Tuesday, July 29, 2008

Blue dye known to cure Alzheimer's cures Alzheimer's Shocker!

There is a blue dye, methylthioninium chloride, otherwise known as the common biological staining agent and chemical indicator Methylene blue which seems to kill Alzheimer's stone dead. Well perhaps that is over egging it a bit, but it tackles the root observation of Alzheimer's which is a tangle of the tau proteins in neurons.

Apparently a researcher looking at tau proteins tried to dye them with methylene blue and found they disappeared 20 years ago.

It has taken this long, that is 100 years from finding the root pathology, and 20 years from finding a clearing agent for some research to be done.

Whilst I hail this storming success, which not only promises to halt Alzheimer's but in part reverse it, you have to ask why this research has taken so long and why it has taken a drug company to fund it? Alzheimer's is already a very expensive disease economically.

Curiously though, if the "drug" is expensive and unavailable on the NHS there may well be some jobbing chemists quite prepared to make the stuff up.

It will be cheap as chips after all.

The BBC has this, whilst the Telegraph has this.

Incidentally the Telegraph nor the BBC broadcast reports mention that it is a common chemical that has been available for years, whilst the Telegraph suggest that it may cost as much as £2.50 a day, half the price of the current non prescription curative, a pack of cigarettes. I do not know what other stiff is in "Rember" but suspect we will not find out easily. If it is just Methylene Blue, then it can be make up as a solution for little and I suspect available to even the poorest in society.


Anonymous said...

The Phase II Clinical trials have reportedly used dosing of 60 milligrams per day (what was found to be optimal). I have a concern that the news reports are using "mg" for the term micro-gram (for lack of the greek letter Mu) and consequently, informing the public that the doses are 1000x greater than what they actually used in the Ph-II trial. Does anyone know what is the correct dosing is - on the order of milli-grams or micro-grams?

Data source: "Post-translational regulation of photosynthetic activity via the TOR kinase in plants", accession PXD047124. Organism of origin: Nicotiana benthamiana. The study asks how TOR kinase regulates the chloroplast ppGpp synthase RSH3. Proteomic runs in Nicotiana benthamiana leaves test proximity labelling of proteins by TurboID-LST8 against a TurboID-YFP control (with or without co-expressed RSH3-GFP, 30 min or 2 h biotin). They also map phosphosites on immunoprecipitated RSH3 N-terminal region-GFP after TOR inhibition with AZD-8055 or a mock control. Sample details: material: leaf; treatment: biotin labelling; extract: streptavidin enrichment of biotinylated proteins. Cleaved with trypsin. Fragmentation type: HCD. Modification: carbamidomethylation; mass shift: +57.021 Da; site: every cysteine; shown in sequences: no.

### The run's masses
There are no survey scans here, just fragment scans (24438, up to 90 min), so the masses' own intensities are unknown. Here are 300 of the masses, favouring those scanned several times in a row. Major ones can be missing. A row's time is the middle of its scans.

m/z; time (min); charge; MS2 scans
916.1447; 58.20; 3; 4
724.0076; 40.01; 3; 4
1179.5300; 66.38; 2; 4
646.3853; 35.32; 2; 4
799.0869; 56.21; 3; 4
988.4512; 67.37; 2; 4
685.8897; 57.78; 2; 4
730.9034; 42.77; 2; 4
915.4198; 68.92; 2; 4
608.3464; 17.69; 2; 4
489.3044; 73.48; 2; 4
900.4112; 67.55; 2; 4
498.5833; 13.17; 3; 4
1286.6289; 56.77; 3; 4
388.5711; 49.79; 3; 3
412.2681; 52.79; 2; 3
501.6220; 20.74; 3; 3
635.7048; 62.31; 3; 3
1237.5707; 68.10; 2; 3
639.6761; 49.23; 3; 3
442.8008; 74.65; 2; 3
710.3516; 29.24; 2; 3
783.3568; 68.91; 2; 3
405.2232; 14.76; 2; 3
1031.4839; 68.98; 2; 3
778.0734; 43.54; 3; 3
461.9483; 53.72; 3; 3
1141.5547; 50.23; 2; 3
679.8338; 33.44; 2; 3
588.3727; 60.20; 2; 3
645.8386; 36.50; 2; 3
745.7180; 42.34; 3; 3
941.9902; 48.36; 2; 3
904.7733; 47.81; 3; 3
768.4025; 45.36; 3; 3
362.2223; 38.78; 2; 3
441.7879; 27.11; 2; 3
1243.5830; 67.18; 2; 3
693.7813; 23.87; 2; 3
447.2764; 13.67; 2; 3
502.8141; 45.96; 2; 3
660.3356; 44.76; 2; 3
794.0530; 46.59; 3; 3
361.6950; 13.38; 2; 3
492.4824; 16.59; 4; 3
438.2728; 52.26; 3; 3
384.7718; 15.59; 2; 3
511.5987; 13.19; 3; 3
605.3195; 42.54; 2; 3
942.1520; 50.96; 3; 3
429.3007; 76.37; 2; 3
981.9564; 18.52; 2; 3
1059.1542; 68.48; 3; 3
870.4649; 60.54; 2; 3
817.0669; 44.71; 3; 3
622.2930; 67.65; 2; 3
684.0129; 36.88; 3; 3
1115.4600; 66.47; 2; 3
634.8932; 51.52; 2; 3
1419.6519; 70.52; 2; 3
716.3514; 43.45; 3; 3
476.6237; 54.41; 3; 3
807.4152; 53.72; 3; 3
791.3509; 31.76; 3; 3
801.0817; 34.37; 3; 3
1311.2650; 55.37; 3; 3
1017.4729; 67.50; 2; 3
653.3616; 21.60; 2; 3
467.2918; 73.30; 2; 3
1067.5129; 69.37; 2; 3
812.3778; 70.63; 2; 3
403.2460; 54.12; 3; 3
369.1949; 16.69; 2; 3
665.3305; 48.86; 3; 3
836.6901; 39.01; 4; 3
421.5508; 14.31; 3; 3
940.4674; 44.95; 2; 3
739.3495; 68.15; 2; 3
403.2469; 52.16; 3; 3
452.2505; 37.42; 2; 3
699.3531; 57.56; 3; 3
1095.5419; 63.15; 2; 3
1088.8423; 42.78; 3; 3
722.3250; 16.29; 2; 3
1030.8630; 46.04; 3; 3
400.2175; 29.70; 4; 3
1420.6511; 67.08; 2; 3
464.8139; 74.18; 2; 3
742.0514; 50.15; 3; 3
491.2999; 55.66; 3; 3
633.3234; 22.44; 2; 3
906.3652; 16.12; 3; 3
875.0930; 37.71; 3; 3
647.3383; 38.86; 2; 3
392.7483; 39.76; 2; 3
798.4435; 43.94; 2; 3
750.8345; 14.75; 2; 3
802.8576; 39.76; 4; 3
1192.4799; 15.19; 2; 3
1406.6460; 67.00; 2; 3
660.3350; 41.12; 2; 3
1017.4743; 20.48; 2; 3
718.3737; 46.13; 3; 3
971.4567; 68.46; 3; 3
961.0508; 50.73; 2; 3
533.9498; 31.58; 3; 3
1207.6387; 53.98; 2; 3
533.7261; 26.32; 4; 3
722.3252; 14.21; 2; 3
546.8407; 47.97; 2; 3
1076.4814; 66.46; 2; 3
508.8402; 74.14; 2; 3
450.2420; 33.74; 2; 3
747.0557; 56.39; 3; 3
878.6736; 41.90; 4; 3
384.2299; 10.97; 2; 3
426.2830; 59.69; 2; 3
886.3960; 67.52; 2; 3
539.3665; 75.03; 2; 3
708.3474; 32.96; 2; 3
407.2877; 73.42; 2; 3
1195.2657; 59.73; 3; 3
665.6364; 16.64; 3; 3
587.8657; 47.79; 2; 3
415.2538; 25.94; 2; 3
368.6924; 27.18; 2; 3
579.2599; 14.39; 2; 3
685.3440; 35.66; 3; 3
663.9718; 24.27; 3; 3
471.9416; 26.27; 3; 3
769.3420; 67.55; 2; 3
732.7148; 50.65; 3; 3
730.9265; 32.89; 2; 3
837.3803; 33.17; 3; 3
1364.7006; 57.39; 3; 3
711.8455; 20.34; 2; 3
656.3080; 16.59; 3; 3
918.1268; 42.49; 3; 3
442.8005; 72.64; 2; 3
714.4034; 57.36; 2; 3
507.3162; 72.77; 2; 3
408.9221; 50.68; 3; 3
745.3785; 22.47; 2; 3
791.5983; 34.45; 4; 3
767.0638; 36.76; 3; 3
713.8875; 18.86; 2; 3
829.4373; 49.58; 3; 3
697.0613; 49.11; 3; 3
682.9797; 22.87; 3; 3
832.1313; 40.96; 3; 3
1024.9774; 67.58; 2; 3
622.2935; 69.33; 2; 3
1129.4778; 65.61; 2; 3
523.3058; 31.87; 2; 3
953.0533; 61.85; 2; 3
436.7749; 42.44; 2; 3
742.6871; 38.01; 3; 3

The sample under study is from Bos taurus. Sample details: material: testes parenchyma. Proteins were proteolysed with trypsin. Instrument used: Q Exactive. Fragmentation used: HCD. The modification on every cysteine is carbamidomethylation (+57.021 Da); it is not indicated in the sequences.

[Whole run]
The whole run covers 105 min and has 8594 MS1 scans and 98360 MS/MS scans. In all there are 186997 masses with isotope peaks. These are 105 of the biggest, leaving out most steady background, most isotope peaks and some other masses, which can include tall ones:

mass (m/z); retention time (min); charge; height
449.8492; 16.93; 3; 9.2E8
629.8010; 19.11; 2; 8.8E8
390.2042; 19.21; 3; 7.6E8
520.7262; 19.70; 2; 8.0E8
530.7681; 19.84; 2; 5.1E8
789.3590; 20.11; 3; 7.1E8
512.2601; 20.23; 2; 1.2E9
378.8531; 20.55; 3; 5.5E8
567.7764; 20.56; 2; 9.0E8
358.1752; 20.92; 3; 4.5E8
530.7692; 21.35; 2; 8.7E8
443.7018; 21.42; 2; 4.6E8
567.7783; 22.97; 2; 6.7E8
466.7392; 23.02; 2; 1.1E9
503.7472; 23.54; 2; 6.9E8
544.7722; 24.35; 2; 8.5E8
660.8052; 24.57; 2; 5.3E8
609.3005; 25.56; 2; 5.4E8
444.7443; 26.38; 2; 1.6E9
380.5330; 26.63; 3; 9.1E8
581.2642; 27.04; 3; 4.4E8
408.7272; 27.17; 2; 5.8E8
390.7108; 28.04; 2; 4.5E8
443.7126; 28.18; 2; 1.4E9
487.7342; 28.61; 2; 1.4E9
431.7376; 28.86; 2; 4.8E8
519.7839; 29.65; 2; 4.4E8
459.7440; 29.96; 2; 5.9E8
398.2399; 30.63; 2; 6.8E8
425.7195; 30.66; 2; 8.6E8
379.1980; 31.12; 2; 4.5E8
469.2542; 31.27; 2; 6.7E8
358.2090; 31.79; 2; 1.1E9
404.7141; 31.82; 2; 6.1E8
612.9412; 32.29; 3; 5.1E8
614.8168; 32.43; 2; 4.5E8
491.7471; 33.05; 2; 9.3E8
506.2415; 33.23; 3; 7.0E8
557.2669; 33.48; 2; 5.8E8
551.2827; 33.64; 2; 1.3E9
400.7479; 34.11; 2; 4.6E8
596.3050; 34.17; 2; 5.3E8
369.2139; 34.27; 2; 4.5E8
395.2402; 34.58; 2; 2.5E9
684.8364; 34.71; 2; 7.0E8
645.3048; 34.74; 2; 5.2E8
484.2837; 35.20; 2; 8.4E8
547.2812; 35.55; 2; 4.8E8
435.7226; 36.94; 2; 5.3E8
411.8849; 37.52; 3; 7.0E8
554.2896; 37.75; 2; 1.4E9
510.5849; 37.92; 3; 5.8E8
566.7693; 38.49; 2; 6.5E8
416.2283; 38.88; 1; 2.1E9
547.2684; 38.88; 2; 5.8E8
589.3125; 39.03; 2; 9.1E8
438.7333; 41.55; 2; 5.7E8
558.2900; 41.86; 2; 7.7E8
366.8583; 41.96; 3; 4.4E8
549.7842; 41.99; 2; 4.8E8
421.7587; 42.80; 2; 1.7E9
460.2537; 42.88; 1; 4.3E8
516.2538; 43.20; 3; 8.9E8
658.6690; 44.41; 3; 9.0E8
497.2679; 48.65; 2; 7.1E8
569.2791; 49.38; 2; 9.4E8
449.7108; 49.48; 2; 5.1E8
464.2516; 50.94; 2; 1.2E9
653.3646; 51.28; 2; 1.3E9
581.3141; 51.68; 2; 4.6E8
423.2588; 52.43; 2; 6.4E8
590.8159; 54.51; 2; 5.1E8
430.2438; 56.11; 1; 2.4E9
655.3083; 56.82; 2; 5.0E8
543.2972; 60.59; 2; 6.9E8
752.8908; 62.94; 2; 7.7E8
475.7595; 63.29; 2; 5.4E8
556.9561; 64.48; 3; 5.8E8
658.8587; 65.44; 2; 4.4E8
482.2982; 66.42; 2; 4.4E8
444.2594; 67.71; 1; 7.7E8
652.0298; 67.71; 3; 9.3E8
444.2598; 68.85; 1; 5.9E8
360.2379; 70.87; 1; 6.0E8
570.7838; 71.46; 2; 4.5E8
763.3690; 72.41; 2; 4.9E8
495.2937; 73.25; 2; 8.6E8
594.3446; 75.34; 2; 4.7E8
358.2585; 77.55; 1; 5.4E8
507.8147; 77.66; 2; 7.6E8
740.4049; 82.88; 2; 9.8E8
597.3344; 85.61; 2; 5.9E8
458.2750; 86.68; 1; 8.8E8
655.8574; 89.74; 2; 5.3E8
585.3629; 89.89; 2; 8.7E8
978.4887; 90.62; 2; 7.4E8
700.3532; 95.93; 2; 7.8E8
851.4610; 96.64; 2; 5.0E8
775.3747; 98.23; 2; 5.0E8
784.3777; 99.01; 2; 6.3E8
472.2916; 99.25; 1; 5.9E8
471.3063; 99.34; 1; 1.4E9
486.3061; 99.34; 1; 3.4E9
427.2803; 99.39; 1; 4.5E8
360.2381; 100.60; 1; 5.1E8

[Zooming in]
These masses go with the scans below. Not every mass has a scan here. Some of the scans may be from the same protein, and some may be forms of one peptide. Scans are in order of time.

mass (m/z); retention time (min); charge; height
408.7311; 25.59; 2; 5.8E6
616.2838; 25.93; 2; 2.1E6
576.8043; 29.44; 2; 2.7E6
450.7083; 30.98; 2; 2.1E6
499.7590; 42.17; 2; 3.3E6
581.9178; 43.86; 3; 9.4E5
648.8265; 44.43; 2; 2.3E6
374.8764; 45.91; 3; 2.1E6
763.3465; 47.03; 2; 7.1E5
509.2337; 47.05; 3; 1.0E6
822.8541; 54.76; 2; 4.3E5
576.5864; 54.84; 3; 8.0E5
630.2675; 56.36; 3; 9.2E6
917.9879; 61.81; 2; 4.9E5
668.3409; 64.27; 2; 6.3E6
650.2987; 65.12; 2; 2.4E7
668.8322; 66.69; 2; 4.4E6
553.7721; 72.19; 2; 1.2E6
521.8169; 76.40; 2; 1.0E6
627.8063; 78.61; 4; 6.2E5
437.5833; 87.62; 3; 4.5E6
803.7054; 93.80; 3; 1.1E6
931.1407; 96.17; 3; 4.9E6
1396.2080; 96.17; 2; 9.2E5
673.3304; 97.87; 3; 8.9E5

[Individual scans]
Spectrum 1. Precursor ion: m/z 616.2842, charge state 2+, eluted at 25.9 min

Anonymous said...

A recent article on methylene Blue (MB) is
(However, to download it costs US$ 7.00)

According to the authors best results were obtained at 100 nanomolar concentration, that is, 100x10^(-9) mol in one liter of water. The molecular weight of MB is about 320.
Since adults have about 3 liters of blood plasma and MB is well absorbed, non-toxic and metabolizes fast, a reasonable dose is as follows:

Dilute 1% commercial MB tenfold to obtain 0.1% MB
Take one drop of 0.1% MB (in half glass of water, to avoid blue tongue) three times a day.

For example, in a measuring cup add water to 25 ml of 1%MB until you reach the 250 ml mark.
At 20 drops per ml this provides 5000 drops, enough for 54 months or four and a half years.


memory disorders said...

Hello friend very interesting blog about Blue dye known to cure Alzheimer's cures Alzheimer's Shocker! I would like to add this information about blue dye: Methylene blue is a heterocyclic aromatic chemical compound with molecular formula: C16H18N3SCl. It has many uses in a range of different fields, such as biology and chemistry. At room temperature it appears as a solid, odorless, dark green powder, that yields a blue solution when dissolved in water. The hydrated form has 3 molecules of water per molecule of MB. Methylene blue should not be confused with methyl blue, another histology stain, new methylene blue, nor with the methyl violets often used as pH indicators.

Anonymous said...